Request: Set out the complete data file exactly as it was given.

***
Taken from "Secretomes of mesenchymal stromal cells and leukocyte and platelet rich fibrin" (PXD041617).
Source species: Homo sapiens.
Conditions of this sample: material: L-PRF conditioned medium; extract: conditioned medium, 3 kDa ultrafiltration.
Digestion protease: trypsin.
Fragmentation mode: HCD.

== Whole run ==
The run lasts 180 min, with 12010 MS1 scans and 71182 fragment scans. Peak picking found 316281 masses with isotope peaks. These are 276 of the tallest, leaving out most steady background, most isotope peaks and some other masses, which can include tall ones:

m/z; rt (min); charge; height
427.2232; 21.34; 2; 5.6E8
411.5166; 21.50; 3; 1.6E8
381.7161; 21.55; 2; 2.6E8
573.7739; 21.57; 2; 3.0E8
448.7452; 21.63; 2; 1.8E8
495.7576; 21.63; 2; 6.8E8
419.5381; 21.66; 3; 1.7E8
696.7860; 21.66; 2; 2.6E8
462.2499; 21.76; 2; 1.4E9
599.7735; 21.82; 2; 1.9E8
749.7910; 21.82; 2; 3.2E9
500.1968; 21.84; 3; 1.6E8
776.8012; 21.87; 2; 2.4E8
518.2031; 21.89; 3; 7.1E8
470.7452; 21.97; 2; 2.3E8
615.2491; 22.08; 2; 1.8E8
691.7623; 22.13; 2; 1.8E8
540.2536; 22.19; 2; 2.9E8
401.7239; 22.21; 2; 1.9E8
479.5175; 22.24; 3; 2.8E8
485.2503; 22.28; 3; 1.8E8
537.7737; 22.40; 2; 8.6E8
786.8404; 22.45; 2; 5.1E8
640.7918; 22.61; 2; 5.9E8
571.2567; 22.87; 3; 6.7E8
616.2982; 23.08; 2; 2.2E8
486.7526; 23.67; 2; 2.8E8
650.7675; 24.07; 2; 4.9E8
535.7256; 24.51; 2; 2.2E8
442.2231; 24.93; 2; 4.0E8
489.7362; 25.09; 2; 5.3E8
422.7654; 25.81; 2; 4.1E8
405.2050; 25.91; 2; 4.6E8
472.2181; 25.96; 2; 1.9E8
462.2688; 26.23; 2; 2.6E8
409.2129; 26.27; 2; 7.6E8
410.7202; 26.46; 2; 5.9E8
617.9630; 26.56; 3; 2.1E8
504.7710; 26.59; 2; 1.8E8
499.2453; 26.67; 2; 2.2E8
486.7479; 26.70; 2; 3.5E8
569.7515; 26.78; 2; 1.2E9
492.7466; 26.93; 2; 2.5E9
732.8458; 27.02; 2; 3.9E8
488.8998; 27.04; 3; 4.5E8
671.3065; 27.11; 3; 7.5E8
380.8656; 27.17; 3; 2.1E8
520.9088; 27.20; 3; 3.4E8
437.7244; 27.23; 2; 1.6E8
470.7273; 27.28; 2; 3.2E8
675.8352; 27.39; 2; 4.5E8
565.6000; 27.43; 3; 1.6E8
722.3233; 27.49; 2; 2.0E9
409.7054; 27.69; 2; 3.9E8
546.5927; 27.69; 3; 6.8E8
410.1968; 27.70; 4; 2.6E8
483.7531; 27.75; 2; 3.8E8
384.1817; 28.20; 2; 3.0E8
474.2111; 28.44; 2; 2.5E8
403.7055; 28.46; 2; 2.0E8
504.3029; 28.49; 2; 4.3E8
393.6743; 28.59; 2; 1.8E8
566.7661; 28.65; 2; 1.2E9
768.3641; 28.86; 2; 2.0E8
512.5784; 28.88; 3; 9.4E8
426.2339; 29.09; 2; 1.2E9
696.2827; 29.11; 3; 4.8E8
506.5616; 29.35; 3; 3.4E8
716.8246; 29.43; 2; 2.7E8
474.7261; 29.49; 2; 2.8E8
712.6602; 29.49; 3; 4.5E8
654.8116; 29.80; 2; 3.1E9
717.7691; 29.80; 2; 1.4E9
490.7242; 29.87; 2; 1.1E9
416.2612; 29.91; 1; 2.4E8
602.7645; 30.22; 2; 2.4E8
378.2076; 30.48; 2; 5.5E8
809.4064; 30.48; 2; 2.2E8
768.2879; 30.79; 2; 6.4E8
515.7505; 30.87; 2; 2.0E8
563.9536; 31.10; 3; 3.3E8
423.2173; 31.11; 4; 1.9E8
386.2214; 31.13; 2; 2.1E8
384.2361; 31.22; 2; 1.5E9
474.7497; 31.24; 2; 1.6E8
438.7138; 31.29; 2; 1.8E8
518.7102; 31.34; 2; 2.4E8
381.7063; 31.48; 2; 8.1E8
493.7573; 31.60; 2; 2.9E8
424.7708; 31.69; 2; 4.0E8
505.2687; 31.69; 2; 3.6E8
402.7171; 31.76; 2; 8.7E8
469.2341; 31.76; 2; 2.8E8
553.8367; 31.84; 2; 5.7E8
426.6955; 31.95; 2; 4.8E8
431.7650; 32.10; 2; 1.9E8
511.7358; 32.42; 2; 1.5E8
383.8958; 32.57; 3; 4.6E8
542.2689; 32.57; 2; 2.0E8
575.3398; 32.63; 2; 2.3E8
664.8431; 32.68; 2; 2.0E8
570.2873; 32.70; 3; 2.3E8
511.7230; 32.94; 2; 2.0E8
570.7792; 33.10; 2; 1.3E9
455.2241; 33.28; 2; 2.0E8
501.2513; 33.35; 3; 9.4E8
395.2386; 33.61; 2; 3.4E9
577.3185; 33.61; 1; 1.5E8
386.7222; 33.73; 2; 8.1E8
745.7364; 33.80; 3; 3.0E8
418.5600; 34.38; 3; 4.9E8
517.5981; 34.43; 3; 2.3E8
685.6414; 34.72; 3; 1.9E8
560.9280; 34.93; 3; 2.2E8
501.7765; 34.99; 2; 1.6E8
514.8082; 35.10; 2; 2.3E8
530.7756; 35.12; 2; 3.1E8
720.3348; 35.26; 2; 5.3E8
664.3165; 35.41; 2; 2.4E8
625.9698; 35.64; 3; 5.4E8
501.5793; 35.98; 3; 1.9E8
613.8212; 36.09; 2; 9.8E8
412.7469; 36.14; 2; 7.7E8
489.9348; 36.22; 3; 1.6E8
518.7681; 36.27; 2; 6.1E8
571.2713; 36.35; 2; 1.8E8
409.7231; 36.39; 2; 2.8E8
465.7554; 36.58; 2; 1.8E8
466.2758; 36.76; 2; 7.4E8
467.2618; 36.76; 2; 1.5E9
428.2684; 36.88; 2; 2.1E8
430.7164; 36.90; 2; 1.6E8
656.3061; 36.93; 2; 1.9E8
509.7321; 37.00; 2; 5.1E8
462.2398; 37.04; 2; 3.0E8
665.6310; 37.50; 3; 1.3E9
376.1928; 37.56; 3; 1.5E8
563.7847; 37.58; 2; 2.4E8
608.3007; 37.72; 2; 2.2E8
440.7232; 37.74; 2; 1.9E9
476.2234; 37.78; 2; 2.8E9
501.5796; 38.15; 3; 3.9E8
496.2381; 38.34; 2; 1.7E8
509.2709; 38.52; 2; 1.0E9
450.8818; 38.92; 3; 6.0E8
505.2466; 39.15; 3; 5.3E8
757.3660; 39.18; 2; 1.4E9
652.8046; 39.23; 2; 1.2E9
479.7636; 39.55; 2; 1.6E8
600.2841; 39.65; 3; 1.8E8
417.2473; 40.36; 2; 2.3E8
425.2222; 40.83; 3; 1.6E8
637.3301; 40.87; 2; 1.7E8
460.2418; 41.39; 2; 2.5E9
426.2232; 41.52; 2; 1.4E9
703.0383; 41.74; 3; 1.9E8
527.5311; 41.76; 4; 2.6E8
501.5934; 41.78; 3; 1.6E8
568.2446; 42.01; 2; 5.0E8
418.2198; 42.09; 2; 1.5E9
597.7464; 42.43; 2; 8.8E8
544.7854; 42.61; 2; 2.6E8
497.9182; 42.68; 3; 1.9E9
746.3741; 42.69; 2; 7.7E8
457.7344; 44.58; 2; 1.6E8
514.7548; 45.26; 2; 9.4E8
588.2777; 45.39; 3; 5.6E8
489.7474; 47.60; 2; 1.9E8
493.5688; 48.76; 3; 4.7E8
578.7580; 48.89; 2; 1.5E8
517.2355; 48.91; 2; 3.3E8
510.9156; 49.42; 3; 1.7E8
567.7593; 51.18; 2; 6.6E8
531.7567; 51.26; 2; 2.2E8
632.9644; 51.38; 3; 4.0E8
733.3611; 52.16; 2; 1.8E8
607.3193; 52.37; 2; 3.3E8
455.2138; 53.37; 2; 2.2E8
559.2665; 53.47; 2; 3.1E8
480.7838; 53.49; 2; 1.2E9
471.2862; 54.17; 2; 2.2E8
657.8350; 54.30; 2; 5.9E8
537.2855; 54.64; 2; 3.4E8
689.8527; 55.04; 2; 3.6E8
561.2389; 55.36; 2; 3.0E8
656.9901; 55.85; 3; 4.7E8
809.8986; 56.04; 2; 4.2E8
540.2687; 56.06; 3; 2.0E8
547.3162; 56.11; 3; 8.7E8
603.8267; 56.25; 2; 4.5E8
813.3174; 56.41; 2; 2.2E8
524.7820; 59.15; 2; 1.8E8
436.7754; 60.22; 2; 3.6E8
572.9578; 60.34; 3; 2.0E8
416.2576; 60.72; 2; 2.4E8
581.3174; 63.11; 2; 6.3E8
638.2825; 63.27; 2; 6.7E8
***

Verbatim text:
Taken from "Secretomes of mesenchymal stromal cells and leukocyte and platelet rich fibrin" (PXD041617).
Source species: Homo sapiens.
Conditions of this sample: material: L-PRF conditioned medium; extract: conditioned medium, 3 kDa ultrafiltration.
Digestion protease: trypsin.
Fragmentation mode: HCD.

== Whole run ==
The run lasts 180 min, with 12010 MS1 scans and 71182 fragment scans. Peak picking found 316281 masses with isotope peaks. These are 276 of the tallest, leaving out most steady background, most isotope peaks and some other masses, which can include tall ones:

m/z; rt (min); charge; height
427.2232; 21.34; 2; 5.6E8
411.5166; 21.50; 3; 1.6E8
381.7161; 21.55; 2; 2.6E8
573.7739; 21.57; 2; 3.0E8
448.7452; 21.63; 2; 1.8E8
495.7576; 21.63; 2; 6.8E8
419.5381; 21.66; 3; 1.7E8
696.7860; 21.66; 2; 2.6E8
462.2499; 21.76; 2; 1.4E9
599.7735; 21.82; 2; 1.9E8
749.7910; 21.82; 2; 3.2E9
500.1968; 21.84; 3; 1.6E8
776.8012; 21.87; 2; 2.4E8
518.2031; 21.89; 3; 7.1E8
470.7452; 21.97; 2; 2.3E8
615.2491; 22.08; 2; 1.8E8
691.7623; 22.13; 2; 1.8E8
540.2536; 22.19; 2; 2.9E8
401.7239; 22.21; 2; 1.9E8
479.5175; 22.24; 3; 2.8E8
485.2503; 22.28; 3; 1.8E8
537.7737; 22.40; 2; 8.6E8
786.8404; 22.45; 2; 5.1E8
640.7918; 22.61; 2; 5.9E8
571.2567; 22.87; 3; 6.7E8
616.2982; 23.08; 2; 2.2E8
486.7526; 23.67; 2; 2.8E8
650.7675; 24.07; 2; 4.9E8
535.7256; 24.51; 2; 2.2E8
442.2231; 24.93; 2; 4.0E8
489.7362; 25.09; 2; 5.3E8
422.7654; 25.81; 2; 4.1E8
405.2050; 25.91; 2; 4.6E8
472.2181; 25.96; 2; 1.9E8
462.2688; 26.23; 2; 2.6E8
409.2129; 26.27; 2; 7.6E8
410.7202; 26.46; 2; 5.9E8
617.9630; 26.56; 3; 2.1E8
504.7710; 26.59; 2; 1.8E8
499.2453; 26.67; 2; 2.2E8
486.7479; 26.70; 2; 3.5E8
569.7515; 26.78; 2; 1.2E9
492.7466; 26.93; 2; 2.5E9
732.8458; 27.02; 2; 3.9E8
488.8998; 27.04; 3; 4.5E8
671.3065; 27.11; 3; 7.5E8
380.8656; 27.17; 3; 2.1E8
520.9088; 27.20; 3; 3.4E8
437.7244; 27.23; 2; 1.6E8
470.7273; 27.28; 2; 3.2E8
675.8352; 27.39; 2; 4.5E8
565.6000; 27.43; 3; 1.6E8
722.3233; 27.49; 2; 2.0E9
409.7054; 27.69; 2; 3.9E8
546.5927; 27.69; 3; 6.8E8
410.1968; 27.70; 4; 2.6E8
483.7531; 27.75; 2; 3.8E8
384.1817; 28.20; 2; 3.0E8
474.2111; 28.44; 2; 2.5E8
403.7055; 28.46; 2; 2.0E8
504.3029; 28.49; 2; 4.3E8
393.6743; 28.59; 2; 1.8E8
566.7661; 28.65; 2; 1.2E9
768.3641; 28.86; 2; 2.0E8
512.5784; 28.88; 3; 9.4E8
426.2339; 29.09; 2; 1.2E9
696.2827; 29.11; 3; 4.8E8
506.5616; 29.35; 3; 3.4E8
716.8246; 29.43; 2; 2.7E8
474.7261; 29.49; 2; 2.8E8
712.6602; 29.49; 3; 4.5E8
654.8116; 29.80; 2; 3.1E9
717.7691; 29.80; 2; 1.4E9
490.7242; 29.87; 2; 1.1E9
416.2612; 29.91; 1; 2.4E8
602.7645; 30.22; 2; 2.4E8
378.2076; 30.48; 2; 5.5E8
809.4064; 30.48; 2; 2.2E8
768.2879; 30.79; 2; 6.4E8
515.7505; 30.87; 2; 2.0E8
563.9536; 31.10; 3; 3.3E8
423.2173; 31.11; 4; 1.9E8
386.2214; 31.13; 2; 2.1E8
384.2361; 31.22; 2; 1.5E9
474.7497; 31.24; 2; 1.6E8
438.7138; 31.29; 2; 1.8E8
518.7102; 31.34; 2; 2.4E8
381.7063; 31.48; 2; 8.1E8
493.7573; 31.60; 2; 2.9E8
424.7708; 31.69; 2; 4.0E8
505.2687; 31.69; 2; 3.6E8
402.7171; 31.76; 2; 8.7E8
469.2341; 31.76; 2; 2.8E8
553.8367; 31.84; 2; 5.7E8
426.6955; 31.95; 2; 4.8E8
431.7650; 32.10; 2; 1.9E8
511.7358; 32.42; 2; 1.5E8
383.8958; 32.57; 3; 4.6E8
542.2689; 32.57; 2; 2.0E8
575.3398; 32.63; 2; 2.3E8
664.8431; 32.68; 2; 2.0E8
570.2873; 32.70; 3; 2.3E8
511.7230; 32.94; 2; 2.0E8
570.7792; 33.10; 2; 1.3E9
455.2241; 33.28; 2; 2.0E8
501.2513; 33.35; 3; 9.4E8
395.2386; 33.61; 2; 3.4E9
577.3185; 33.61; 1; 1.5E8
386.7222; 33.73; 2; 8.1E8
745.7364; 33.80; 3; 3.0E8
418.5600; 34.38; 3; 4.9E8
517.5981; 34.43; 3; 2.3E8
685.6414; 34.72; 3; 1.9E8
560.9280; 34.93; 3; 2.2E8
501.7765; 34.99; 2; 1.6E8
514.8082; 35.10; 2; 2.3E8
530.7756; 35.12; 2; 3.1E8
720.3348; 35.26; 2; 5.3E8
664.3165; 35.41; 2; 2.4E8
625.9698; 35.64; 3; 5.4E8
501.5793; 35.98; 3; 1.9E8
613.8212; 36.09; 2; 9.8E8
412.7469; 36.14; 2; 7.7E8
489.9348; 36.22; 3; 1.6E8
518.7681; 36.27; 2; 6.1E8
571.2713; 36.35; 2; 1.8E8
409.7231; 36.39; 2; 2.8E8
465.7554; 36.58; 2; 1.8E8
466.2758; 36.76; 2; 7.4E8
467.2618; 36.76; 2; 1.5E9
428.2684; 36.88; 2; 2.1E8
430.7164; 36.90; 2; 1.6E8
656.3061; 36.93; 2; 1.9E8
509.7321; 37.00; 2; 5.1E8
462.2398; 37.04; 2; 3.0E8
665.6310; 37.50; 3; 1.3E9
376.1928; 37.56; 3; 1.5E8
563.7847; 37.58; 2; 2.4E8
608.3007; 37.72; 2; 2.2E8
440.7232; 37.74; 2; 1.9E9
476.2234; 37.78; 2; 2.8E9
501.5796; 38.15; 3; 3.9E8
496.2381; 38.34; 2; 1.7E8
509.2709; 38.52; 2; 1.0E9
450.8818; 38.92; 3; 6.0E8
505.2466; 39.15; 3; 5.3E8
757.3660; 39.18; 2; 1.4E9
652.8046; 39.23; 2; 1.2E9
479.7636; 39.55; 2; 1.6E8
600.2841; 39.65; 3; 1.8E8
417.2473; 40.36; 2; 2.3E8
425.2222; 40.83; 3; 1.6E8
637.3301; 40.87; 2; 1.7E8
460.2418; 41.39; 2; 2.5E9
426.2232; 41.52; 2; 1.4E9
703.0383; 41.74; 3; 1.9E8
527.5311; 41.76; 4; 2.6E8
501.5934; 41.78; 3; 1.6E8
568.2446; 42.01; 2; 5.0E8
418.2198; 42.09; 2; 1.5E9
597.7464; 42.43; 2; 8.8E8
544.7854; 42.61; 2; 2.6E8
497.9182; 42.68; 3; 1.9E9
746.3741; 42.69; 2; 7.7E8
457.7344; 44.58; 2; 1.6E8
514.7548; 45.26; 2; 9.4E8
588.2777; 45.39; 3; 5.6E8
489.7474; 47.60; 2; 1.9E8
493.5688; 48.76; 3; 4.7E8
578.7580; 48.89; 2; 1.5E8
517.2355; 48.91; 2; 3.3E8
510.9156; 49.42; 3; 1.7E8
567.7593; 51.18; 2; 6.6E8
531.7567; 51.26; 2; 2.2E8
632.9644; 51.38; 3; 4.0E8
733.3611; 52.16; 2; 1.8E8
607.3193; 52.37; 2; 3.3E8
455.2138; 53.37; 2; 2.2E8
559.2665; 53.47; 2; 3.1E8
480.7838; 53.49; 2; 1.2E9
471.2862; 54.17; 2; 2.2E8
657.8350; 54.30; 2; 5.9E8
537.2855; 54.64; 2; 3.4E8
689.8527; 55.04; 2; 3.6E8
561.2389; 55.36; 2; 3.0E8
656.9901; 55.85; 3; 4.7E8
809.8986; 56.04; 2; 4.2E8
540.2687; 56.06; 3; 2.0E8
547.3162; 56.11; 3; 8.7E8
603.8267; 56.25; 2; 4.5E8
813.3174; 56.41; 2; 2.2E8
524.7820; 59.15; 2; 1.8E8
436.7754; 60.22; 2; 3.6E8
572.9578; 60.34; 3; 2.0E8
416.2576; 60.72; 2; 2.4E8
581.3174; 63.11; 2; 6.3E8
638.2825; 63.27; 2; 6.7E8